Facebook is by far the most successful social network. Since its inception, the platform has focused on one thing — your life. It wants you to be friends with everyone and share your daily activity or achievements to the whole world. The goal was to make the network your go-to, every day.
And they’ve been successful in achieving this. Features such as the “like” counter and comments are very basic for today’s standards, but ten years back, it was life-changing. You could communicate with anyone instantly, and we’ve all had a nice time pulling each other’s leg every now and then.
However, metrics such as the number of likes or comments, popularly dubbed “interaction” soon unveiled its drawbacks. Users started associating the counter to be a measure of success and fame. For an average user, getting online attention take the center stage and a race to gain the most “likes” started.
There have been multiple studies showing that human nature craves for interaction and validation from others and these features delivered an abundance of it. But what happens when your profile or posts are no longer that attractive? What happens if the algorithm deems your content isn’t trend-worthy and pushes it down?
These uncertain factors have led to a drastic rise in social media-induced desolation. A huge chunk of users suffer from low self-confidence and the first clearly visible metric of comparison is the “like” counter. What started out as a way to connect people ended up making them lonely and disconnected.
Facebook is working to hide like counts, too!https://t.co/WnUrM12aZg
— Jane Manchun Wong (@wongmjane) September 2, 2019
To address these issues, Facebook is now experimenting with the removal of the counter from its news feed. A prototype app running the latest enhancement was spotted by researcher Jane Manchun Wong, but there’s been no official confirmation from Facebook yet.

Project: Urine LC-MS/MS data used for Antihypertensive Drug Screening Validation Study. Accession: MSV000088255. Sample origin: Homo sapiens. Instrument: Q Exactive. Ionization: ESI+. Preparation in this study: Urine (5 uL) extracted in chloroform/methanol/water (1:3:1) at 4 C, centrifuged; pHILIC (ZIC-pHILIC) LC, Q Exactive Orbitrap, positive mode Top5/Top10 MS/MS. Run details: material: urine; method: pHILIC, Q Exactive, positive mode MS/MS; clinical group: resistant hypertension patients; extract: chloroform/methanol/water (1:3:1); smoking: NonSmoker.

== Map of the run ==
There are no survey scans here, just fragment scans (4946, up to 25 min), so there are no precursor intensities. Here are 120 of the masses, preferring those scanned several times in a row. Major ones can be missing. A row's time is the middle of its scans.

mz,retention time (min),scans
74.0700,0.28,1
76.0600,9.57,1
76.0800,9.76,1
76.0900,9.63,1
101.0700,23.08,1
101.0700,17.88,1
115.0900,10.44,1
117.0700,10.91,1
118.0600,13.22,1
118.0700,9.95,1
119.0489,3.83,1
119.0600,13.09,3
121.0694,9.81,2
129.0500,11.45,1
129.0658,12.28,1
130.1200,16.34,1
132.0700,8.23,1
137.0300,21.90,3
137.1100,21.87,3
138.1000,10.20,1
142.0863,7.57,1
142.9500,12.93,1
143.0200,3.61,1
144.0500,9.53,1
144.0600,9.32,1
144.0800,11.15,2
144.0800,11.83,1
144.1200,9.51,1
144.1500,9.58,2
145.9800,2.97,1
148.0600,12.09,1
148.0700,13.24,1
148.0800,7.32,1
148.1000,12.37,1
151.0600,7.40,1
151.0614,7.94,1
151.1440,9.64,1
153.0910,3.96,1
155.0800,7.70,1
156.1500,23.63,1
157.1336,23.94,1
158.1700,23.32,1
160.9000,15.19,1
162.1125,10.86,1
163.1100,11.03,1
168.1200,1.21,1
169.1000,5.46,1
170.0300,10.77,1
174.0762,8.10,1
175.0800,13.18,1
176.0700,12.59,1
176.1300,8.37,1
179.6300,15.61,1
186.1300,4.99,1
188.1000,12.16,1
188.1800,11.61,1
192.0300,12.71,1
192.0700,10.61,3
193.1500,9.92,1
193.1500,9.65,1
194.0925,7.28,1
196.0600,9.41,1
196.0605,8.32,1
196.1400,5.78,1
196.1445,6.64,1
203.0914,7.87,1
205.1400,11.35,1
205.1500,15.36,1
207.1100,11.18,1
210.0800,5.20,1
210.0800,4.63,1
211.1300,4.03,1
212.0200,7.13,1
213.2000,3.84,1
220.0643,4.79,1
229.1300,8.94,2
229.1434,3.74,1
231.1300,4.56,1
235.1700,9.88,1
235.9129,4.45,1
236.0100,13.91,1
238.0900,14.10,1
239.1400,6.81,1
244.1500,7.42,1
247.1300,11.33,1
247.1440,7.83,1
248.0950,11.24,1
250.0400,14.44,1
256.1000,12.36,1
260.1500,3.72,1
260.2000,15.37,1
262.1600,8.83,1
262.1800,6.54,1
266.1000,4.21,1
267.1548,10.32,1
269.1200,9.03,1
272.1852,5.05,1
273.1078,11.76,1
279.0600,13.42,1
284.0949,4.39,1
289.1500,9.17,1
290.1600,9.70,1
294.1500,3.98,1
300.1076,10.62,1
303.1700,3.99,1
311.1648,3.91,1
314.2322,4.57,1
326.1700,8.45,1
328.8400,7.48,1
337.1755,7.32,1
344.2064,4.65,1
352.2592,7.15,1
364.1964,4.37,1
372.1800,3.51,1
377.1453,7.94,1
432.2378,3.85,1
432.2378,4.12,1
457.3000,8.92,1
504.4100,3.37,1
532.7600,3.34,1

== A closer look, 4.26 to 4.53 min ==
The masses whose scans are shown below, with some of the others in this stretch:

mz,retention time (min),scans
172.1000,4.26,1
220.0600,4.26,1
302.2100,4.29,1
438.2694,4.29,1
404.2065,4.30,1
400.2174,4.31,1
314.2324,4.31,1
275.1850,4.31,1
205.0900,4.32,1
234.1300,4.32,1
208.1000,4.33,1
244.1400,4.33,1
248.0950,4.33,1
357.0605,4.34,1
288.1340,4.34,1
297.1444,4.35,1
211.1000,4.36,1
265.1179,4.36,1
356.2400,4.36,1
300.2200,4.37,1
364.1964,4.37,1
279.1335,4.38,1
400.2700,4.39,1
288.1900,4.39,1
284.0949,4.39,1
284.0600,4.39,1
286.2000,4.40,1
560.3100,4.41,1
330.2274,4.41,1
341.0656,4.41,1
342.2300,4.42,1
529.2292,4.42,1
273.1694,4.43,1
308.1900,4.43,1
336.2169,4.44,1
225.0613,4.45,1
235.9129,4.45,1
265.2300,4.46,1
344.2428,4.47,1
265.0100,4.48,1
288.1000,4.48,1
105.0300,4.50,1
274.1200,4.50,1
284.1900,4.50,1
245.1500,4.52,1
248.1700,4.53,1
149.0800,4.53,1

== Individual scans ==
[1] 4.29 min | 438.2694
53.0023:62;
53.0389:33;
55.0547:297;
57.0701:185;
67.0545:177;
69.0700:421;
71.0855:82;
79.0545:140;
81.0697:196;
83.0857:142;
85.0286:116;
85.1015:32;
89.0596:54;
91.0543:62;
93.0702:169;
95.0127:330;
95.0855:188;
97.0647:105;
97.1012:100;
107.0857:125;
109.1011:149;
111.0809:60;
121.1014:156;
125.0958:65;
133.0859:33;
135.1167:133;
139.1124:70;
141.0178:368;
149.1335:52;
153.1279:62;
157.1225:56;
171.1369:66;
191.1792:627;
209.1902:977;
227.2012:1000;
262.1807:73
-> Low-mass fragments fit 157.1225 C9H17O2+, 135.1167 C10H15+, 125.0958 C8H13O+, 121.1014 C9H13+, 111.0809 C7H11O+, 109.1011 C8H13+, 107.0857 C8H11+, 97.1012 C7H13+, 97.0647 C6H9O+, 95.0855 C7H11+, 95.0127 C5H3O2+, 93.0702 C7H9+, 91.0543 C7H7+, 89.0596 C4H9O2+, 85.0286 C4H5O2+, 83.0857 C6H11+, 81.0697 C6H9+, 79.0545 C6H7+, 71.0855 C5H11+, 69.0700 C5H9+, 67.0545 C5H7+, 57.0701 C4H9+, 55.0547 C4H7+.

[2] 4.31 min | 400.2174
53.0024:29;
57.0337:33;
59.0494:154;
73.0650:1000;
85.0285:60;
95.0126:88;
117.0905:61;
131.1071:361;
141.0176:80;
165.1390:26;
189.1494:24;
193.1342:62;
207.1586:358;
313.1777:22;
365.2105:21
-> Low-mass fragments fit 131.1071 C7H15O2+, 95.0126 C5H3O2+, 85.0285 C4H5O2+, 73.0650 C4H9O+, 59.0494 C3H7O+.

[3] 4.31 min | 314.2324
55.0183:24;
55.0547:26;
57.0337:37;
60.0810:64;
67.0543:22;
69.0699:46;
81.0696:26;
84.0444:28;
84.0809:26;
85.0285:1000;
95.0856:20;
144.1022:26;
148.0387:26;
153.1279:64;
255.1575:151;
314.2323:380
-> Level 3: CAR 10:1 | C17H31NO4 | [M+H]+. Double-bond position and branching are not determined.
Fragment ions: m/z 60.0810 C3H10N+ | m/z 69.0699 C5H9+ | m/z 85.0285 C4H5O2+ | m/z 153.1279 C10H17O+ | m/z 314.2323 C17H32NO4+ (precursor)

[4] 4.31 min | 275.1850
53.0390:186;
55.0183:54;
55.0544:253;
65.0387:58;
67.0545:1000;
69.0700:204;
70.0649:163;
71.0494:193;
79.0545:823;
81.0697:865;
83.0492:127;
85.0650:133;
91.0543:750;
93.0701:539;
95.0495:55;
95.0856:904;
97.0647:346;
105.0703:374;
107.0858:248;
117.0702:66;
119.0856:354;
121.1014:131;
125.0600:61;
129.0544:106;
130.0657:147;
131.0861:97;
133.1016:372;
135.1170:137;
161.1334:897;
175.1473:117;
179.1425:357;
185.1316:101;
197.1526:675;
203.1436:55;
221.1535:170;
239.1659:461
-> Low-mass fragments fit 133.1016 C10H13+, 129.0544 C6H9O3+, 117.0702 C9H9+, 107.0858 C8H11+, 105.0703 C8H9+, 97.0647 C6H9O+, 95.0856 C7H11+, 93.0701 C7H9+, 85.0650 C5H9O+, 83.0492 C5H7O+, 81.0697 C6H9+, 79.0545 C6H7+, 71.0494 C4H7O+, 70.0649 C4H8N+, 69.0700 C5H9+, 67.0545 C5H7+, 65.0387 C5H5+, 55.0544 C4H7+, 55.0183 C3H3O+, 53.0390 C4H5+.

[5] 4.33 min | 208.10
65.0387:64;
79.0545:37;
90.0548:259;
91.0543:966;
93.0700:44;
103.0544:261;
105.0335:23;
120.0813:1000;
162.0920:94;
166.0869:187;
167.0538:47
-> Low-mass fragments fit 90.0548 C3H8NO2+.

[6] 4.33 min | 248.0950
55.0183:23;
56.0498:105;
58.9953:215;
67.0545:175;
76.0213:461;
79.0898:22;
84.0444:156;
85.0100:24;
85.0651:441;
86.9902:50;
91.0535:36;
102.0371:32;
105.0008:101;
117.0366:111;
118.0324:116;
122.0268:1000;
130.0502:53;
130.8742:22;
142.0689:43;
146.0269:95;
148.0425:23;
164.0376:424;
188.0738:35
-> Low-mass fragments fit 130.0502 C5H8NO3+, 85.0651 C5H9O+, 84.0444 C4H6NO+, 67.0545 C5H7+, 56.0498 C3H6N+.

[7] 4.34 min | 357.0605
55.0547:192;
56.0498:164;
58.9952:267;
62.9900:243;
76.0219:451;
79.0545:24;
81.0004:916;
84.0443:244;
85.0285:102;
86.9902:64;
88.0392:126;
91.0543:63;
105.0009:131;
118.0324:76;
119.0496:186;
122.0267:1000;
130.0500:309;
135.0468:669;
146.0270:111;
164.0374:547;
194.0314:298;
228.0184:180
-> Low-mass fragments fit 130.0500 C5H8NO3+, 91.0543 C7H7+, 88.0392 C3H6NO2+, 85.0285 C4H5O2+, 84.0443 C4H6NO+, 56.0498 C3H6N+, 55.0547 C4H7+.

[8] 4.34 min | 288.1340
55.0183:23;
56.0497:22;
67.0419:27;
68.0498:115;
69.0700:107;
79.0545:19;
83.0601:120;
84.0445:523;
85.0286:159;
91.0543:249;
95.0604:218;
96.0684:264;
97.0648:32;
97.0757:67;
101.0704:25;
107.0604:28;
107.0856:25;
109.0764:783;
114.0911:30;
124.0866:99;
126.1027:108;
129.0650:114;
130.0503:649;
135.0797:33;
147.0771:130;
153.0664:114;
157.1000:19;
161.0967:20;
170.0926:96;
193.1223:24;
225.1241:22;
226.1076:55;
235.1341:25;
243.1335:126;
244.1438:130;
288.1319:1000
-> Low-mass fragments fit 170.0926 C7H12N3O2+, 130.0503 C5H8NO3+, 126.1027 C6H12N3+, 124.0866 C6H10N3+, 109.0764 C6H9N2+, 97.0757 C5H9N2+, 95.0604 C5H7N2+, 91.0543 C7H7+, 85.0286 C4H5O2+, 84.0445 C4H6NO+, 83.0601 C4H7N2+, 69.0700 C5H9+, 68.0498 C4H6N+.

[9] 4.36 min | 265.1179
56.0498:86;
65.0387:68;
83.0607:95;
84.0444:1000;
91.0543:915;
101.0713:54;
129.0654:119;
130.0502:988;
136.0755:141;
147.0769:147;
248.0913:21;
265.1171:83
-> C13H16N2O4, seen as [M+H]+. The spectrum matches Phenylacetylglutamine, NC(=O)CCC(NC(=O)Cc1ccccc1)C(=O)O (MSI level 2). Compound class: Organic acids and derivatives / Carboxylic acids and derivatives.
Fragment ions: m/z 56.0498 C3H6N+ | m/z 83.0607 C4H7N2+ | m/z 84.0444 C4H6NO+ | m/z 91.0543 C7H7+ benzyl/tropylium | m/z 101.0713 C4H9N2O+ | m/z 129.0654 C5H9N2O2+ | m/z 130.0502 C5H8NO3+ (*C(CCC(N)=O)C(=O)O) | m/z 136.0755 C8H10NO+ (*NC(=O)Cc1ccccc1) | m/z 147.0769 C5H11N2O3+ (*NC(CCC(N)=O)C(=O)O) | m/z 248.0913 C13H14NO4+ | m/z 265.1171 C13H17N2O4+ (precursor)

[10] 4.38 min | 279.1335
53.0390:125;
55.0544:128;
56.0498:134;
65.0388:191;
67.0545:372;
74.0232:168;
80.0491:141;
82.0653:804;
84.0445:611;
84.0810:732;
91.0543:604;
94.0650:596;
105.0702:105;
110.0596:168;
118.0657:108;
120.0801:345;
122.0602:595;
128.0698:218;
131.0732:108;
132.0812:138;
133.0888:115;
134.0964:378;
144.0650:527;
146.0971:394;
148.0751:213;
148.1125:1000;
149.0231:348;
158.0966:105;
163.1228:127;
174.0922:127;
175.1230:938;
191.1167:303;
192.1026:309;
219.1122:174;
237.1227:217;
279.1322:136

On the other hand, Facebook-owned Instagram has been testing a similar removal in seven countries including Australia, Brazil, Canada, Ireland, Italy, Japan, and New Zealand. Instagram said it wants the users to focus on the content and not on virtual metrics.
God of War Ragnarok is Sony’s best-selling exclusive
Based only on its first week
November is a great month for gamers. Because of a few major titles coming out, there are a lot of ways to scratch that gaming itch. A lot of players are happy. None more so than Sony right now. Only a few weeks since its release, God of War Ragnarok has broken Sony’s record for fastest-selling first-party title launch.
Officially confirmed by Sony through its Twitter account, God of War Ragnarok has sold 5.1 million copies only through its first week. With such an impressive showing, the title rushes past Sony’s acclaimed gallery of heavy hitters like Marvel’s Spider-Man, The Last of Us Part II, and even the title’s 2018 predecessor. That’s not a list of who’s who to shrug off.
— PlayStation (@PlayStation) November 23, 2022
Additionally, the sequel is now the best-selling title in its franchise. The series has come a long way since its roots in Greek mythology. Mere weeks since the release, it is already in the conversation for several Game of the Year awards alongside other heavy hitters like Elden Ring.
Not without reason, of course. From our review of the title, the sequel to 2018’s classic is a narrative masterpiece in its own right, deserving of its spot in the oeuvre of Sony’s greatest hits.